When the first motorized, oversnow vehicles began coming to Yellowstone National Park in the mid-20th century, they entered a winter wonderland virtually without people for the park’s first 75 years. Until those early snowplanes, snowcats, snowcoaches and snowmobiles arrived, handfuls of hardy winter park keepers and visitors on snowshoes and skis were the only human presence.
The opening of America’s first national park to more convenient winter visitation was a sensation—and, eventually, a controversy. Suddenly, many more people could experience the magic of Yellowstone in its most extraordinary season. The growth of mass access to the park in winter came with trade-offs. The early machines were noisier and smokier than today’s snowmobiles and snowcoaches. In those early years, however, the number of snow vehicles was so few—and the novelty and opportunity of visiting a “new” winter destination were so great—that the drawbacks appeared minor to most.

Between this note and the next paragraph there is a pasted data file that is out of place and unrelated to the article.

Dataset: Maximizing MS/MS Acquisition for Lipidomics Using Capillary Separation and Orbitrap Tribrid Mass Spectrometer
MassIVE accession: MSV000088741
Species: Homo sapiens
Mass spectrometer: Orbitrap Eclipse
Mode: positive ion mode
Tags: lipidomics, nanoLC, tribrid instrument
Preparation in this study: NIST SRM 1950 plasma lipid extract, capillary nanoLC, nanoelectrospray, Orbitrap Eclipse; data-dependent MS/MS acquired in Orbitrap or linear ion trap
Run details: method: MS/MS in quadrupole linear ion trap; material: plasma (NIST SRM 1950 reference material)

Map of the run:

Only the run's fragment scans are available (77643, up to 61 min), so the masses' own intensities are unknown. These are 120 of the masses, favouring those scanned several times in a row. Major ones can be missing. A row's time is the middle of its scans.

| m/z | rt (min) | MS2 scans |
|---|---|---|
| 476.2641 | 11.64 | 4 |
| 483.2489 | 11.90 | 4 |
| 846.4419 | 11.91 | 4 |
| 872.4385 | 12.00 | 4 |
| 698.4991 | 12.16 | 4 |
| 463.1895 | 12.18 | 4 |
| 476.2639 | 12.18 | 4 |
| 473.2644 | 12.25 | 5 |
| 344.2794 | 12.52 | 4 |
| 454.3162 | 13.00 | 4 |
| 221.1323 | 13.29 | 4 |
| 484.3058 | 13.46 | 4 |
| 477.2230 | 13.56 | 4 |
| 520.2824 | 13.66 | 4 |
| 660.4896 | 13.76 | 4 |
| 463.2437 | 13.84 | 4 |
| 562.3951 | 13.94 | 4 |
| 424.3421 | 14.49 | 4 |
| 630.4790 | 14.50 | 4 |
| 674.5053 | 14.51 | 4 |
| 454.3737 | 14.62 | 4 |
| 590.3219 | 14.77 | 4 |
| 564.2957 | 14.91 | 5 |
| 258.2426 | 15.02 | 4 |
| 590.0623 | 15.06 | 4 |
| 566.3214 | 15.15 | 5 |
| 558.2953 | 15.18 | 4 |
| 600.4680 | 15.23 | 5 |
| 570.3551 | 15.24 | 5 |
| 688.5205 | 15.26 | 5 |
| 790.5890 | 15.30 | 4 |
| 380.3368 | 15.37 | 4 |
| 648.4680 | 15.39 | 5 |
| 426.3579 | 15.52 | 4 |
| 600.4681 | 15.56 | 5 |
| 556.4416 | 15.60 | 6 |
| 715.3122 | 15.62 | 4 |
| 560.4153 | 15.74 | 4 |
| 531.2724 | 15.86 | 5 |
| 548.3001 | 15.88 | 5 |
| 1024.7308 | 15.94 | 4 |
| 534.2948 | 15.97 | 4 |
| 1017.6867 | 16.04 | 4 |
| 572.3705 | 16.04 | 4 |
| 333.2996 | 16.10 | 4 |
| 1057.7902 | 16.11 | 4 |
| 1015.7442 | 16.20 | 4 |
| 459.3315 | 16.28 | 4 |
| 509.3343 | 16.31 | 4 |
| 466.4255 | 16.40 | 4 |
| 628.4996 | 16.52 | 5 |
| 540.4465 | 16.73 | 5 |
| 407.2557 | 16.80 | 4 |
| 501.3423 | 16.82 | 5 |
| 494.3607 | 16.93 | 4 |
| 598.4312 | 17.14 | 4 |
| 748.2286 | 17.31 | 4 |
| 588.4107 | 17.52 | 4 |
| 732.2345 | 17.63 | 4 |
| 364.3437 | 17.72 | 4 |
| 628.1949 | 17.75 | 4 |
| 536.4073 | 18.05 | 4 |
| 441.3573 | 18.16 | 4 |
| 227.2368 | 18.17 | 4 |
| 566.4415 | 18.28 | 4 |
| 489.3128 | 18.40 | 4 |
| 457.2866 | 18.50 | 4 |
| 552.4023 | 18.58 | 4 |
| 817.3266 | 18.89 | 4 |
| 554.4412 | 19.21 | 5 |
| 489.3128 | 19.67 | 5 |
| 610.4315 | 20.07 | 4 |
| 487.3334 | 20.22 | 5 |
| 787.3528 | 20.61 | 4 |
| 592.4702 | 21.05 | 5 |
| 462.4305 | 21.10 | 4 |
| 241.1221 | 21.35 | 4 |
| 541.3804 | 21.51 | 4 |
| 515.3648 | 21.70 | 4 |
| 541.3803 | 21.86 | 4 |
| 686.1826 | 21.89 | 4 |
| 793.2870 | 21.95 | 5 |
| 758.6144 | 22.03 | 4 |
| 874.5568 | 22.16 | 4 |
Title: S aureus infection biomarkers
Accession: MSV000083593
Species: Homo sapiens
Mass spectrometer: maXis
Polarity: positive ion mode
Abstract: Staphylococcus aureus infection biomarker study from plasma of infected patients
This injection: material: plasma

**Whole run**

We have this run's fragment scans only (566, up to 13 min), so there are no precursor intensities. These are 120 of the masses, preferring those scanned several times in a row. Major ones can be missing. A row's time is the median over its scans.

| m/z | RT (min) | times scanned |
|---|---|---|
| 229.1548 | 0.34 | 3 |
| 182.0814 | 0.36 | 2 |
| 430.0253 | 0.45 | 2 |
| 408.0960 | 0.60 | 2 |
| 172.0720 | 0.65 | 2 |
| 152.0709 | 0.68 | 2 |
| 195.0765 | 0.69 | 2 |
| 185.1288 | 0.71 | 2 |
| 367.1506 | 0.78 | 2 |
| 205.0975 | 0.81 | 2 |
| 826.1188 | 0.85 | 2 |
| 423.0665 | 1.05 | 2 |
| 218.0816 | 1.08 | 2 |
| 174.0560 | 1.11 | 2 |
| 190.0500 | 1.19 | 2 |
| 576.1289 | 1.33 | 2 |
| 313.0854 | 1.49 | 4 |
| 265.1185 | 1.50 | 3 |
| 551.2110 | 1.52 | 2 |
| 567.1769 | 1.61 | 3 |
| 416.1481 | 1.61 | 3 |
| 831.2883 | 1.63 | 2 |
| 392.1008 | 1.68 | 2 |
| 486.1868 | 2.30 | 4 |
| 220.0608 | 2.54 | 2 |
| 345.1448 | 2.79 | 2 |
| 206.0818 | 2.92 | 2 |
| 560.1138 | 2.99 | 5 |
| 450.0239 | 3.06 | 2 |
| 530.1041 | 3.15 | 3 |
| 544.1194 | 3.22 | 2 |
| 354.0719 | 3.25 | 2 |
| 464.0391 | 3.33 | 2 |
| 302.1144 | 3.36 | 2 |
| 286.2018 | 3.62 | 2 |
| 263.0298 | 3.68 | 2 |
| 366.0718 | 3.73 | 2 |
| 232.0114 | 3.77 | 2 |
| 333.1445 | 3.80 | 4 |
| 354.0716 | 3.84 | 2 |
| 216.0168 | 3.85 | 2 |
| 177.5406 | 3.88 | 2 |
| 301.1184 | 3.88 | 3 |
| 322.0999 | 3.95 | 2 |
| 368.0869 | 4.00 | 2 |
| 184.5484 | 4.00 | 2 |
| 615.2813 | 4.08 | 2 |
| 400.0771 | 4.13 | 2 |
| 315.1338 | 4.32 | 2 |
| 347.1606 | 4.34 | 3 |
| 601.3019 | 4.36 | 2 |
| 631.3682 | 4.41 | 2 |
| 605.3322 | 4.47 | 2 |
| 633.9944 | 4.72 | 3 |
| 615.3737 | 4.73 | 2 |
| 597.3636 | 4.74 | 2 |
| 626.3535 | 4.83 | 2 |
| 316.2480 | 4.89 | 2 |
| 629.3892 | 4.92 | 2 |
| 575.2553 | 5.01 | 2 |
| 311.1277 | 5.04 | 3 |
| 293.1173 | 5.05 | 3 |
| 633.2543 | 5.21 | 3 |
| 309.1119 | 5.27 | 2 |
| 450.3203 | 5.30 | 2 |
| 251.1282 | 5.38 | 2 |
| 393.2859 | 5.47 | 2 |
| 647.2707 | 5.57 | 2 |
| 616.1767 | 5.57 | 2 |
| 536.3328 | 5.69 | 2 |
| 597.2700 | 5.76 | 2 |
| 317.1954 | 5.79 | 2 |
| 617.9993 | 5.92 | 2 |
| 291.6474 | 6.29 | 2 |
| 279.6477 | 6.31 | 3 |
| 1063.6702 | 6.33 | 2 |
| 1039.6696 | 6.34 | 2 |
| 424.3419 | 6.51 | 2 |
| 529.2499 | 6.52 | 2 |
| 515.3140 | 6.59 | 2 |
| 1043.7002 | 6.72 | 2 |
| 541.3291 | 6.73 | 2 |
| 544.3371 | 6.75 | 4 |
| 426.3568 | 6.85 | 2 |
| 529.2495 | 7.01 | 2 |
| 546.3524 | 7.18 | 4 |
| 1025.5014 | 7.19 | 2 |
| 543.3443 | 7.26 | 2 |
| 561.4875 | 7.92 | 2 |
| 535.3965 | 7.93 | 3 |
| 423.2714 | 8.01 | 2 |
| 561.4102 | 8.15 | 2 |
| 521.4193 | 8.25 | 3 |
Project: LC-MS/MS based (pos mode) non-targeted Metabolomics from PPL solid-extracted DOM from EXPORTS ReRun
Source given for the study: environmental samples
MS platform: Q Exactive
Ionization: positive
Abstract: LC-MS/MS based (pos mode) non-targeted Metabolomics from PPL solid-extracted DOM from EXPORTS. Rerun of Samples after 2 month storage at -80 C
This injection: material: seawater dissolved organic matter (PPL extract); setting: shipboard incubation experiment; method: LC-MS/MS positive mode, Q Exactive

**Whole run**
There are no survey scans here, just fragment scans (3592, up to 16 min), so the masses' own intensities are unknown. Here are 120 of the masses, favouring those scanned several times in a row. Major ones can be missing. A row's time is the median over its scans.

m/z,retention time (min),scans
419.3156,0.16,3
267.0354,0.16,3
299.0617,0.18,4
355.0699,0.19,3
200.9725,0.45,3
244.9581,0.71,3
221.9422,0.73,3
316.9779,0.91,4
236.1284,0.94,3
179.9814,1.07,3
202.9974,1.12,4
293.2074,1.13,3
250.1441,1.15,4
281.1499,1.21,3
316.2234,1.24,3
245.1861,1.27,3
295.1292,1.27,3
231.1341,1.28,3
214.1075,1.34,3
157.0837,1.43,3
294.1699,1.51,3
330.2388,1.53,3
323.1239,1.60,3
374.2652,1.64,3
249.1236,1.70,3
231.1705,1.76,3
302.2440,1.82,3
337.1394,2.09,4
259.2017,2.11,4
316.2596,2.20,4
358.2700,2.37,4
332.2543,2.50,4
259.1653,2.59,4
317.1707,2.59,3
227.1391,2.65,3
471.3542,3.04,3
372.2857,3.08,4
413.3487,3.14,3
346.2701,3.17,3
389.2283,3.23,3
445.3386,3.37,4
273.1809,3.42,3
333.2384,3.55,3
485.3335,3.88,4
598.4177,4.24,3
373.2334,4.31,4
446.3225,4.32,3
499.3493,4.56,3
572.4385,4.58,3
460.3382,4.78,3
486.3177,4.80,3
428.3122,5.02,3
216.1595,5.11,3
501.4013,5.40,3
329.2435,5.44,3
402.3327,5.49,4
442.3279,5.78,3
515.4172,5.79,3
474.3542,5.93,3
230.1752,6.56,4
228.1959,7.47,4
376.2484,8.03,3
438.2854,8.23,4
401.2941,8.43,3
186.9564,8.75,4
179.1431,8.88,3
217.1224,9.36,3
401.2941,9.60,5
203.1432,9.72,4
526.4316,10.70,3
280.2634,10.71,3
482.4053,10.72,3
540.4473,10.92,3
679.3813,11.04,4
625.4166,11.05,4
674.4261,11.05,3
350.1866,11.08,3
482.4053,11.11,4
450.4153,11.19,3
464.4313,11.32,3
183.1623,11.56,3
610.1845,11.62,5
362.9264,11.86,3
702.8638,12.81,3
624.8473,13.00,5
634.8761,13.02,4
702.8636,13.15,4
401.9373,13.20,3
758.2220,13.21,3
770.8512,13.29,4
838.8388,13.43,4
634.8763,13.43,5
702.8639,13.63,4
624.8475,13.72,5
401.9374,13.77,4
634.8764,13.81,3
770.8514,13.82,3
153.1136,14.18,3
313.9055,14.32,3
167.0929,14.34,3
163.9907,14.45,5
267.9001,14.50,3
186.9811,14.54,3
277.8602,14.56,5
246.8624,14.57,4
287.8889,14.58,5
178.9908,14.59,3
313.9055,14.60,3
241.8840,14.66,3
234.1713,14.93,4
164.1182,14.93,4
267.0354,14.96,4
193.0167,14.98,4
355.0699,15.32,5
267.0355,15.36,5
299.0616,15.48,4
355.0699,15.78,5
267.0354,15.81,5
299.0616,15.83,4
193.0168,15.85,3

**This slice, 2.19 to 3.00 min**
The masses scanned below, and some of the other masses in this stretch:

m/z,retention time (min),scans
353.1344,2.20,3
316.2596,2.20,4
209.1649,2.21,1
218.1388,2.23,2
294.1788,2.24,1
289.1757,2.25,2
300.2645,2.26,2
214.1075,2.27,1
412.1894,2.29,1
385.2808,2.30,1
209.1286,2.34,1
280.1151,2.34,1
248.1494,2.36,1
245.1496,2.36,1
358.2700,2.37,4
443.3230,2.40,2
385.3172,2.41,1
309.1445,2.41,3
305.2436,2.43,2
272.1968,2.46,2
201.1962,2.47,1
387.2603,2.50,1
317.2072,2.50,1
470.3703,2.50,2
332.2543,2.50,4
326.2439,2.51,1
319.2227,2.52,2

Another access alternative—plowing some or all of the park roads in winter—had been promoted by Yellowstone’s neighbor communities and other advocates since the 1930s. But park managers felt that option was not desirable or practical when compared with the growing popularity of snowmobiles and coaches. Yellowstone in winter was a different place—and this was a different way to visit it than in summer.